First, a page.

WASHINGTON, July 15 (Xinhua) -- A U.S. federal appeals court ruled on Tuesday that the U.S. government violated a Chinese-owned company's rights when it rejected the company's bid to purchase U.S. wind farms.
U.S. President Barack Obama issued a presidential order in 2012 to prevent Ralls Corp. from owning four wind farms in Oregon, citing national security risks for their locations near the Naval Weapons Systems Training Facility.
Ralls sued Obama for blocking its wind farm project purchase deal, claiming that the presidential order exceeded its constitutional rights and failed to provide detailed evidence.
"We conclude that the President Order deprived Ralls of its constitutionally protected property interests without due process of law," the U.S. Court of Appeals for the District of Columbia Circuit said in its ruling.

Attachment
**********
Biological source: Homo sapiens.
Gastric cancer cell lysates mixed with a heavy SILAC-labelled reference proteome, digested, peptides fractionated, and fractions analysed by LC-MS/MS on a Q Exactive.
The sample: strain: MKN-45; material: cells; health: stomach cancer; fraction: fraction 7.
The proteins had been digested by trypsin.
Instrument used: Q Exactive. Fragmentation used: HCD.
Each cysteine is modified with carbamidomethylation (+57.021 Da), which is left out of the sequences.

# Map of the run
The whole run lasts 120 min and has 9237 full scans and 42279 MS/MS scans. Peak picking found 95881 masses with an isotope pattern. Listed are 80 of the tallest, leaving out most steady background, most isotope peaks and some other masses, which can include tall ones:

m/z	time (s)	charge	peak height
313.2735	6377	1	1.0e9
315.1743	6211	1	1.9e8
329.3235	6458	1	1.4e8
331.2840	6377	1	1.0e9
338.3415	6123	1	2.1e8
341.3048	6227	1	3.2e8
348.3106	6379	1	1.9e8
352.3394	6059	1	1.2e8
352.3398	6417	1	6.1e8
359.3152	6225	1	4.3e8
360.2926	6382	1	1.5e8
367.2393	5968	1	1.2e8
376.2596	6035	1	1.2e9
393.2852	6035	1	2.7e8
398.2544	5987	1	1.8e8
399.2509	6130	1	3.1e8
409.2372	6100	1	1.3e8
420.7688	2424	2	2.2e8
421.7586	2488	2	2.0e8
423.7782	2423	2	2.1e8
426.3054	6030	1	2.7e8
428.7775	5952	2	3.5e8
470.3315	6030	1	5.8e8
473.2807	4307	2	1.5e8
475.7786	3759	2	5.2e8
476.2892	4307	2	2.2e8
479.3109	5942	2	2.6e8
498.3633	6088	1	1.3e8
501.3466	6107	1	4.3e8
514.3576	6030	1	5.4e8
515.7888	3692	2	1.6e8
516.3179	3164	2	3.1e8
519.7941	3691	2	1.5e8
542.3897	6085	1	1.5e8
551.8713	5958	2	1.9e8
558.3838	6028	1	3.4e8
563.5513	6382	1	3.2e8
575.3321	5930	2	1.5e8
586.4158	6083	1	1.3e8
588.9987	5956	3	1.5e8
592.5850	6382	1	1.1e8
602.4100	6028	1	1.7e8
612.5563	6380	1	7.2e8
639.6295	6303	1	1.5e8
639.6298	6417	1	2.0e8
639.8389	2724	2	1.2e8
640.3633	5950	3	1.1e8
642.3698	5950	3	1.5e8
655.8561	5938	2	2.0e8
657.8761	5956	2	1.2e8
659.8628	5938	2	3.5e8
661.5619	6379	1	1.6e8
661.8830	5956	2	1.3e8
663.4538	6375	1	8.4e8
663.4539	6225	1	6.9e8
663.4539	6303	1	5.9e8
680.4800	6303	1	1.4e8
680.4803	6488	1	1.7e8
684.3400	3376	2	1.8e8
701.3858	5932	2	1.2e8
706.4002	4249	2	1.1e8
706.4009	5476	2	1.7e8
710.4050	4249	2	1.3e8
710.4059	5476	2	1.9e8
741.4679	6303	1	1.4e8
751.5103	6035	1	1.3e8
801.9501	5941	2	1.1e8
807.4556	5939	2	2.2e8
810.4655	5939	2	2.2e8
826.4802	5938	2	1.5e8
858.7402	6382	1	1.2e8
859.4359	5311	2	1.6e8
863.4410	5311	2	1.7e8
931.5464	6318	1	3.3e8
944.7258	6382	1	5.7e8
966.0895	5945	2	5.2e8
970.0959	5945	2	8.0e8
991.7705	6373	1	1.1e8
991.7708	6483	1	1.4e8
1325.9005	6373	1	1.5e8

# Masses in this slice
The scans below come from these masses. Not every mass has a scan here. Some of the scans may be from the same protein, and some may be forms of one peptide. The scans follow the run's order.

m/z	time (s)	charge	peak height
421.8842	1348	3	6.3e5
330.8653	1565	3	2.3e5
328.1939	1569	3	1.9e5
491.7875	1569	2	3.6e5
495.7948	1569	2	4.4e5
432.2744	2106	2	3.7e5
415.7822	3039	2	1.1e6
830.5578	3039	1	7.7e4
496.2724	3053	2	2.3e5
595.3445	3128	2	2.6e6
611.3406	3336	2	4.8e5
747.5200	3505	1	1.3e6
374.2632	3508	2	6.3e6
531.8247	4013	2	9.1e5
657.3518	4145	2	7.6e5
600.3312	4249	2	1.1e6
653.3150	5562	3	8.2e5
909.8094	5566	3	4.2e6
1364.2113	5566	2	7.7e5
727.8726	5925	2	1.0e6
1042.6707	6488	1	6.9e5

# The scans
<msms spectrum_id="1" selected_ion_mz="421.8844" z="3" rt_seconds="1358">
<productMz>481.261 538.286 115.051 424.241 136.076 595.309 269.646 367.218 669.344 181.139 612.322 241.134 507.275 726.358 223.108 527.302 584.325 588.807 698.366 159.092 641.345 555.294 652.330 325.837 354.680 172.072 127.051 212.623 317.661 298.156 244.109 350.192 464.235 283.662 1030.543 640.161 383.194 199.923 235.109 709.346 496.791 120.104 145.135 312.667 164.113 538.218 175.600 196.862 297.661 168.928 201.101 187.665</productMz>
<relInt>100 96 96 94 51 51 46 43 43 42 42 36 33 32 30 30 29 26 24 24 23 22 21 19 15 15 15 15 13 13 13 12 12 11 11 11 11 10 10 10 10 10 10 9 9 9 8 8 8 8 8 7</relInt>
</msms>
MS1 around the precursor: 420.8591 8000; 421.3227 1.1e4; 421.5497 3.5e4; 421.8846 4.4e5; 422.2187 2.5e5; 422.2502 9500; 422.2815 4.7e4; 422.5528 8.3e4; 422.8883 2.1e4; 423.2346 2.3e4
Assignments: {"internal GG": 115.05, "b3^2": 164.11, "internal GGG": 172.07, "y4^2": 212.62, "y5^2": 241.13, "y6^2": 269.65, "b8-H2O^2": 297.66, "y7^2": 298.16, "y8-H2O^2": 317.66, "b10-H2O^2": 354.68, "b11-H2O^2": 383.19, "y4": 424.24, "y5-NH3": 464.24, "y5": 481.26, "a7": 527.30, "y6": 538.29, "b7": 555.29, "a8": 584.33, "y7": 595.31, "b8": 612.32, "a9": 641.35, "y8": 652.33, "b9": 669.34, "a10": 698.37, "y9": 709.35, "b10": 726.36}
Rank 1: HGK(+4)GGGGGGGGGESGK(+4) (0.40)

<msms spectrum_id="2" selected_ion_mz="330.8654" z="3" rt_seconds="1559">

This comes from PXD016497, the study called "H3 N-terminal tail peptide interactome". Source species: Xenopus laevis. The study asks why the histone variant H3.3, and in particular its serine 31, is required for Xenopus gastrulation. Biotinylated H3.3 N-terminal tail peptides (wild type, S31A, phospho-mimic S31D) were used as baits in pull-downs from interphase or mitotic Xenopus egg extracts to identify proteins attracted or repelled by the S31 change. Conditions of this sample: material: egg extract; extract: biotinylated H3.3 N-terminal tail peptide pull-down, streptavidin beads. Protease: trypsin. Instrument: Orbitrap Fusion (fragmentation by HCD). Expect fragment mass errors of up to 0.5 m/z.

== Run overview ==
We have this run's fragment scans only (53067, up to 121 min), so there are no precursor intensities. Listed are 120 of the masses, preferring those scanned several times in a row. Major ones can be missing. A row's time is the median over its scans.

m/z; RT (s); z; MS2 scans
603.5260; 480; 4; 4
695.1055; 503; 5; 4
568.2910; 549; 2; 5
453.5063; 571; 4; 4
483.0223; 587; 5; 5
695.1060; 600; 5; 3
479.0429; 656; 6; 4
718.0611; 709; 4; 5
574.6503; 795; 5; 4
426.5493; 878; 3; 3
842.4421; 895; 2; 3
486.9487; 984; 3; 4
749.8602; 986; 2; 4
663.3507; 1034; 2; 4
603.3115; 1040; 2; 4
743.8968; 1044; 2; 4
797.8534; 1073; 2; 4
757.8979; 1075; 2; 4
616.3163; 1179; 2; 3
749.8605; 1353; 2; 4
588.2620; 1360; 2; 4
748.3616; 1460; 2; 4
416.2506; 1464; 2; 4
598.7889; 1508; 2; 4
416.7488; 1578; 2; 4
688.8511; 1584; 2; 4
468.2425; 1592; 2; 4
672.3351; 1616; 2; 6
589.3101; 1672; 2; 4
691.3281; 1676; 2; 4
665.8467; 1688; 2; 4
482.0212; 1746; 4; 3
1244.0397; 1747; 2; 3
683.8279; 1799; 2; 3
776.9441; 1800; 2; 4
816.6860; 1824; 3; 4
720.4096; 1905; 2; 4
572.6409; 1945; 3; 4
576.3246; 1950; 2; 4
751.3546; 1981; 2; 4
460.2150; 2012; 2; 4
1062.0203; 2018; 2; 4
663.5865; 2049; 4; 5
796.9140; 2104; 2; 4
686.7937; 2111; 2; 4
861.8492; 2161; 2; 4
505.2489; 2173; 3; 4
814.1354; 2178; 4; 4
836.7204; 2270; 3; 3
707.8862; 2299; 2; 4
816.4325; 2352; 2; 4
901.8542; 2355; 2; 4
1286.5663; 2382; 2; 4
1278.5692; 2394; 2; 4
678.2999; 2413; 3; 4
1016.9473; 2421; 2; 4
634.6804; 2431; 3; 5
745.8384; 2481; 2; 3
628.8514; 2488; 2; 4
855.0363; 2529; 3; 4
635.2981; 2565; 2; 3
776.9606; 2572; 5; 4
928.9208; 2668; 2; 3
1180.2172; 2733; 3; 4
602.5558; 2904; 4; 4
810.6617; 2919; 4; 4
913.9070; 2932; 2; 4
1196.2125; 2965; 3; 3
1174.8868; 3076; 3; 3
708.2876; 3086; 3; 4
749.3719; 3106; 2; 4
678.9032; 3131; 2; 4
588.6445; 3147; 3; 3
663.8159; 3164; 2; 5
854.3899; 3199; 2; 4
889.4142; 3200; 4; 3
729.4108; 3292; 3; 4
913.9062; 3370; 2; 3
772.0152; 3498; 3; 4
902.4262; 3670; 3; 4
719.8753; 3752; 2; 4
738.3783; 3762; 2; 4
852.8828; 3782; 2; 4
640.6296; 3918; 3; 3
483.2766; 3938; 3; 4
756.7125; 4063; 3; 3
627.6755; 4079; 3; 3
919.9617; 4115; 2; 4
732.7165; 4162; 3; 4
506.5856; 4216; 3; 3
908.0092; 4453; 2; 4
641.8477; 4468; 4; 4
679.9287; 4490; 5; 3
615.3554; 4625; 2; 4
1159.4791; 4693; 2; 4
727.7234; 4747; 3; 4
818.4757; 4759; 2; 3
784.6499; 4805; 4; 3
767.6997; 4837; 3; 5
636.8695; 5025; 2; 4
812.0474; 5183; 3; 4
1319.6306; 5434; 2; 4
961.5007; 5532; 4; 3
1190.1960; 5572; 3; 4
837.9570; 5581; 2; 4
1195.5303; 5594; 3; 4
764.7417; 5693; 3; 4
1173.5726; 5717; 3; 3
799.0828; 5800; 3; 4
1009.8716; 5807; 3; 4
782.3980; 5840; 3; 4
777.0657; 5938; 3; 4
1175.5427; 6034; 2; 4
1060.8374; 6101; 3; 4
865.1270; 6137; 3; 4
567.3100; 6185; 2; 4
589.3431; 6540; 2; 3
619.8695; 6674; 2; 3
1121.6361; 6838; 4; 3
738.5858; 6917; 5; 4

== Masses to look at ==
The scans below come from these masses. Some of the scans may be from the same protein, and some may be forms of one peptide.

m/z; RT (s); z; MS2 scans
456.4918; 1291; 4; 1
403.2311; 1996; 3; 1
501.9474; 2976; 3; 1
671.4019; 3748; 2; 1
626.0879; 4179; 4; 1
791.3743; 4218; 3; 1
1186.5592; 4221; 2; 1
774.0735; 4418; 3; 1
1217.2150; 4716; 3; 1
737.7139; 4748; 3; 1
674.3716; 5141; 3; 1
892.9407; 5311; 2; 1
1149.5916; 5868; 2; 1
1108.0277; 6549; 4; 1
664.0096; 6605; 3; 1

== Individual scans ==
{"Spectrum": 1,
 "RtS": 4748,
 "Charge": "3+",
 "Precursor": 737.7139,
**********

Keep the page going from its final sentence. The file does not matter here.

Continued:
"Due process requires, at the least, that an affected party be informed of the official action, be given access to the unclassified evidence on which the official actor relied and be afforded an opportunity to rebut that evidence," the court said.
The company "was not given any of the procedural protections at any point," as the presidential order deprived Ralls of significant property interests valued at 6 million U.S. dollars, the court added.
The judgement, which overturned a lower court ruling last year, is a victory for the Chinese government and companies, which have called for more transparency in the U.S. national security review process.
The United States promised to apply the same rules and standards when reviewing foreign investment projects, and continue to review the procedure with China during the sixth Strategic and Economic Dialogue (S&ED), which was concluded in Beijing last week.
Ralls Corp. is owned by two executives of Sany Group, China's largest machinery manufacturer.